A vitamin D supplement of 400 IU should be given to all babies who:
are breastfed exclusively or partially
drink less than 1000 ml (35 oz) of commercial baby formula daily
Normally, exposure to sunlight allows the skin to produce vitamin D in sufficient quantities to meet needs. However, since babies should not be exposed to direct sunlight during the first year of life, mothers should help babies meet their vitamin D needs through diet.
Few food items contain Vitamin D naturally, aside from fish and eggs.
In Canada, milk and other foods such as margarine and certain juices are fortified with vitamin D. Commercial baby formulas are also fortified with vitamin D; they are indeed the major source of vitamin D for infants in their first year of life. It remains difficult for a baby to fully meet its vitamin D requirements through diet alone. As a result, Health Canada recommends giving babies a daily supplement of 400 IU of vitamin D until their diet can provide the amount needed. As an exception, babies who consume more than 1000 ml of commercial baby formula each day do not need this supplement.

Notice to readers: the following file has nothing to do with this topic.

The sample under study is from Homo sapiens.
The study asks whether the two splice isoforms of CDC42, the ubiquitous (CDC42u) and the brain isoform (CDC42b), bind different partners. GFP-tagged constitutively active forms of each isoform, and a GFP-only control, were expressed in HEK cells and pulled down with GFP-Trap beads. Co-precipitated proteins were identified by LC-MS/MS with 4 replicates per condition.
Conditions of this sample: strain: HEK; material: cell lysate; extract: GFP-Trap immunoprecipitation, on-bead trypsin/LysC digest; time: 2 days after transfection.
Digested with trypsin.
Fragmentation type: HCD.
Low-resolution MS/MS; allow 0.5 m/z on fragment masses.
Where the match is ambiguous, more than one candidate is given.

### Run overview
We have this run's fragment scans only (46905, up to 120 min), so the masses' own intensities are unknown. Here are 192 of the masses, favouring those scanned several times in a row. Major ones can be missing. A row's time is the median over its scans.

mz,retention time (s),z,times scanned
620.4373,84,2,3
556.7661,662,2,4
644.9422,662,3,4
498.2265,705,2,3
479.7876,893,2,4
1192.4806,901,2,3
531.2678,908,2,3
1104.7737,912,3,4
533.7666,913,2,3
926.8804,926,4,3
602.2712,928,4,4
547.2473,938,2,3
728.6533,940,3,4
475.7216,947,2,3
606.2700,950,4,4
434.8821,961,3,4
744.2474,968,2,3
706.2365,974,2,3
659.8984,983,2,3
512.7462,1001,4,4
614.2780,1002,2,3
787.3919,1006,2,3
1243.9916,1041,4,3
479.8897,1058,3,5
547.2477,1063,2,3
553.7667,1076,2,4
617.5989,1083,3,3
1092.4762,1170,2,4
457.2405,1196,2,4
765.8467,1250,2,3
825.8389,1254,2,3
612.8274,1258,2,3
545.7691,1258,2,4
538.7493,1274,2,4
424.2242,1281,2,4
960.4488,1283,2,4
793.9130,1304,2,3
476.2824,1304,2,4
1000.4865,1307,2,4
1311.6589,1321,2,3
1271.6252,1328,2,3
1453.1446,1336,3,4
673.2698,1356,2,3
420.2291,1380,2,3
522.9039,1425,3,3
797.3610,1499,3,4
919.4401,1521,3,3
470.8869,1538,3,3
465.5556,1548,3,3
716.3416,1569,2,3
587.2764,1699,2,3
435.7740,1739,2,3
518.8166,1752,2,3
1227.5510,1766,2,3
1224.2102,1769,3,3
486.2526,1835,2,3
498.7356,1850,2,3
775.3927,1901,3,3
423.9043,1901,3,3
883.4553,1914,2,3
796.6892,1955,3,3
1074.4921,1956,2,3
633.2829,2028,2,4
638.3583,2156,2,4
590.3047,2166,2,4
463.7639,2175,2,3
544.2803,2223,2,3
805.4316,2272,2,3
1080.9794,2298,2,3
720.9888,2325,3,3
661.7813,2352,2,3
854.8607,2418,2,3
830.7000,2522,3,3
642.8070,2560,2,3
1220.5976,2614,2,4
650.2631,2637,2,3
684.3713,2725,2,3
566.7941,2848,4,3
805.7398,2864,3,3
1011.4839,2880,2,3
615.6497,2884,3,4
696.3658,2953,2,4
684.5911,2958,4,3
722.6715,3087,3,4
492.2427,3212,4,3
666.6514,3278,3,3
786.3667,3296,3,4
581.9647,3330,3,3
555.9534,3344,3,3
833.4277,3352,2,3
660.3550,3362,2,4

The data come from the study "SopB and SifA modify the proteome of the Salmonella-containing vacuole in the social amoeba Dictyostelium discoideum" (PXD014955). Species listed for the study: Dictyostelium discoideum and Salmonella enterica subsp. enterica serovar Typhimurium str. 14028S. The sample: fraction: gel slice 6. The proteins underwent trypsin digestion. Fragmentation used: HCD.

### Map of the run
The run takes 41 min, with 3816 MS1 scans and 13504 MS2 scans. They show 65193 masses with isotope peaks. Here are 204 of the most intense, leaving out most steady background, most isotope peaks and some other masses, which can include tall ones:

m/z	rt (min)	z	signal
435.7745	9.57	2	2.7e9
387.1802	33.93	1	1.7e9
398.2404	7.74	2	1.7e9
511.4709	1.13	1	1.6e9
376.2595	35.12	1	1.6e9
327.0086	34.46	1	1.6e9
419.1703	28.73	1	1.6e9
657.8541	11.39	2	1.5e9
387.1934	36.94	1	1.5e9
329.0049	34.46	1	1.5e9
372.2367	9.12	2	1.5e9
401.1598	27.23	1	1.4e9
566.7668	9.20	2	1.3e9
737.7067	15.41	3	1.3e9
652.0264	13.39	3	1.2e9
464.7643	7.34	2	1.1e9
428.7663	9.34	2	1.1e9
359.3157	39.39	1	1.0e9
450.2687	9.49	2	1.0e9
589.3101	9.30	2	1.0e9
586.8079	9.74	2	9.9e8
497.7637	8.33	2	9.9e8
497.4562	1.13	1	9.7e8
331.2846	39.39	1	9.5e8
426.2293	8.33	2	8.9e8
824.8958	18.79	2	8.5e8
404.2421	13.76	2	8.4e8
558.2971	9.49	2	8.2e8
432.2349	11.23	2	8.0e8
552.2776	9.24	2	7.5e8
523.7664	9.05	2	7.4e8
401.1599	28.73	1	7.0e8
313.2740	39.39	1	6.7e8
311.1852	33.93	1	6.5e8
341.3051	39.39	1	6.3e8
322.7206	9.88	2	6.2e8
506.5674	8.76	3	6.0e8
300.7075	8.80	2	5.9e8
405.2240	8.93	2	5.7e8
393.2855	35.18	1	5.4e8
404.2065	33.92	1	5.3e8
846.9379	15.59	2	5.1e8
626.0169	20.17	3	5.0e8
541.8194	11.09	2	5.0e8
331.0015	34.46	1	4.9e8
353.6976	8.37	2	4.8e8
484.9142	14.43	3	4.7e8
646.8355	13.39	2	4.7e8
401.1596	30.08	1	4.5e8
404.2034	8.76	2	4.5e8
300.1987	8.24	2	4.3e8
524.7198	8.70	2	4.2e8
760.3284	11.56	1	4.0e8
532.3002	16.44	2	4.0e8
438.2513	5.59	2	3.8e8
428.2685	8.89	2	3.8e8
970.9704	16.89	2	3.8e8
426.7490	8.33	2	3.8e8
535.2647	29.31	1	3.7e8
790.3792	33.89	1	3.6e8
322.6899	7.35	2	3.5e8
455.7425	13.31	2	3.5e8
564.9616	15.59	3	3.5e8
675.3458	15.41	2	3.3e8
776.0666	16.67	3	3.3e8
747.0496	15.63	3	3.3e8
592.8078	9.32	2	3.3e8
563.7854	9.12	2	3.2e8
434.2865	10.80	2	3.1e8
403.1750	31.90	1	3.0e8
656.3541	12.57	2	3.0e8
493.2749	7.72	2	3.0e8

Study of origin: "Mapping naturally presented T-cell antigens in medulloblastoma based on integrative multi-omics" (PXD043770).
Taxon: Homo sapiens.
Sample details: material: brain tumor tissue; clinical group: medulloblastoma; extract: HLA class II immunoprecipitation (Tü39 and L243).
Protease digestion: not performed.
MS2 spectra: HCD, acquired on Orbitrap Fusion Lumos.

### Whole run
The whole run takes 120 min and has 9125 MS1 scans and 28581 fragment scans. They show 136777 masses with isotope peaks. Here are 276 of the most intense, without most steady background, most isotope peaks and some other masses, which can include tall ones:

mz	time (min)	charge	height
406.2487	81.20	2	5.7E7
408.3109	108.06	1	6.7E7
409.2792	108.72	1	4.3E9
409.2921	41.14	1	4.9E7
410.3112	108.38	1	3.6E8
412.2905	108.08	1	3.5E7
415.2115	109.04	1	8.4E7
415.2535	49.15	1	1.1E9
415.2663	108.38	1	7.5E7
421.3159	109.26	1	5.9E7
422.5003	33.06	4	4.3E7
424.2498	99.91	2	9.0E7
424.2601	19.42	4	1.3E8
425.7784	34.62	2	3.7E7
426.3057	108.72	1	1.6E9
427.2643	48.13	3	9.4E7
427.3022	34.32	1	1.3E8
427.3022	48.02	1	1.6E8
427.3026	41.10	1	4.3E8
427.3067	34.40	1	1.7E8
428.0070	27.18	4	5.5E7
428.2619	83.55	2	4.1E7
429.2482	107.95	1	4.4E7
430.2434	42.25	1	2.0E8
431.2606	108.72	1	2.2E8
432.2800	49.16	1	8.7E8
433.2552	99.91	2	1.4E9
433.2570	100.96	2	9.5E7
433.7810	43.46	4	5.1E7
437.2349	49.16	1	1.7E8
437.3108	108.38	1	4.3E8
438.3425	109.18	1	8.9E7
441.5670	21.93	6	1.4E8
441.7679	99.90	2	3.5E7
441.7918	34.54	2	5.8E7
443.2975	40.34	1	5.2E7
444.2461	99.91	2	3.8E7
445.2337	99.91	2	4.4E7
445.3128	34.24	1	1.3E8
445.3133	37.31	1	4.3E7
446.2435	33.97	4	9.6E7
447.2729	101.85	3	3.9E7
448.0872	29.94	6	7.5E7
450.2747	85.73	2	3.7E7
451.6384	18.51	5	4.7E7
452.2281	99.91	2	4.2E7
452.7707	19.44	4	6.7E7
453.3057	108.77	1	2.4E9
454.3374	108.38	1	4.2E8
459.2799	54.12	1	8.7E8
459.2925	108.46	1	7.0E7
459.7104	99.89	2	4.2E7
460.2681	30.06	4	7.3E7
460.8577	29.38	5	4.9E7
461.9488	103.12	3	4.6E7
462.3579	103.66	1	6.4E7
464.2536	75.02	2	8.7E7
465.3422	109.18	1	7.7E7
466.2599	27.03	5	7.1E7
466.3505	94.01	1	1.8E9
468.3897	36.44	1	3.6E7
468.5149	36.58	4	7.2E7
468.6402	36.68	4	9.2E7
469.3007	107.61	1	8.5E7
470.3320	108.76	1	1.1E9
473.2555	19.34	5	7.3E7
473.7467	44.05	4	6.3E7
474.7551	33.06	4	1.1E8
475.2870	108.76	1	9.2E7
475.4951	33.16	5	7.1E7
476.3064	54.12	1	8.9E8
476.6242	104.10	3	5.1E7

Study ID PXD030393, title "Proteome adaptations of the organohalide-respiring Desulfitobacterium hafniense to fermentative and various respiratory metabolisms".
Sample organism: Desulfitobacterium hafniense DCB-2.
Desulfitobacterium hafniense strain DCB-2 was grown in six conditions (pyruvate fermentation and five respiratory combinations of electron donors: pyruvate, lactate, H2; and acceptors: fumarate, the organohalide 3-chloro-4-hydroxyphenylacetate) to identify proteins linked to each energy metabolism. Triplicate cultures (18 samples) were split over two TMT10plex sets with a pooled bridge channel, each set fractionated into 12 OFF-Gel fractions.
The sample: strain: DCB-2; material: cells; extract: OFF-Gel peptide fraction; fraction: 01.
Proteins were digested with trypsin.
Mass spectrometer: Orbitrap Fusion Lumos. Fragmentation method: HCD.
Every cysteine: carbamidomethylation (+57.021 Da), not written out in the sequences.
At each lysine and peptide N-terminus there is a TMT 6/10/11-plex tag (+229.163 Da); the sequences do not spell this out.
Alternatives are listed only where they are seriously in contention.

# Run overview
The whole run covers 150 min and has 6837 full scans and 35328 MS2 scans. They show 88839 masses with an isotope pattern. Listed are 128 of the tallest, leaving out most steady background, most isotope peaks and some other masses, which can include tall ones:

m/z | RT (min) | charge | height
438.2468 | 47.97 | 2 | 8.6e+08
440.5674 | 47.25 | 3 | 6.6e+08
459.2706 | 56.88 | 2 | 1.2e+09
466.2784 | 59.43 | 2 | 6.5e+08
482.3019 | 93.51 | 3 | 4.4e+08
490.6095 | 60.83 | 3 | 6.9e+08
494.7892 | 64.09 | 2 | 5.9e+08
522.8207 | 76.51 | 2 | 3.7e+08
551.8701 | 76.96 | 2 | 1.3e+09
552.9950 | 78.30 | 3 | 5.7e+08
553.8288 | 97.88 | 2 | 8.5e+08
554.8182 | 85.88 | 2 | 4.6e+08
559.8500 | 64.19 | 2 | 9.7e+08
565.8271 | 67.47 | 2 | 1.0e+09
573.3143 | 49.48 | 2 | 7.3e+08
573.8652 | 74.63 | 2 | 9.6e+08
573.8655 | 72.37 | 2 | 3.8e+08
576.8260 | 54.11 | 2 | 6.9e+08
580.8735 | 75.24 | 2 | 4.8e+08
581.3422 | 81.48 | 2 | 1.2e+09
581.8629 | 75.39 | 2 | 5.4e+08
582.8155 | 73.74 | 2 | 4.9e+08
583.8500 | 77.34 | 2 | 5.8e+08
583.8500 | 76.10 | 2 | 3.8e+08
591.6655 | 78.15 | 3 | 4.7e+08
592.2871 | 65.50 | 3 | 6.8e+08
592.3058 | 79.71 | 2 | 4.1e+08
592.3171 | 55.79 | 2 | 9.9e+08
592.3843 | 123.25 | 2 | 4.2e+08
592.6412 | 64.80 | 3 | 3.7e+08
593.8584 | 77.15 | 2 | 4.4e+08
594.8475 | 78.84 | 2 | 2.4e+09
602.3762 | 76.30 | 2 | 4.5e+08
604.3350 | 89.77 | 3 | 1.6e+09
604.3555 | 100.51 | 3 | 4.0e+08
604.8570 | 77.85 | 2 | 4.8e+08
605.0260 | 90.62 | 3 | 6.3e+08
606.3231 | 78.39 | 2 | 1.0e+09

Since vitamin D accumulates in the blood, it is important to respect the dosage indicated by the manufacturer of the vitamin D supplement (1 ml or 1 drop per day, according to the product). This way, there is no adverse health risk for the baby to consume commercial baby formula in combination with the recommended daily supplement of vitamin D.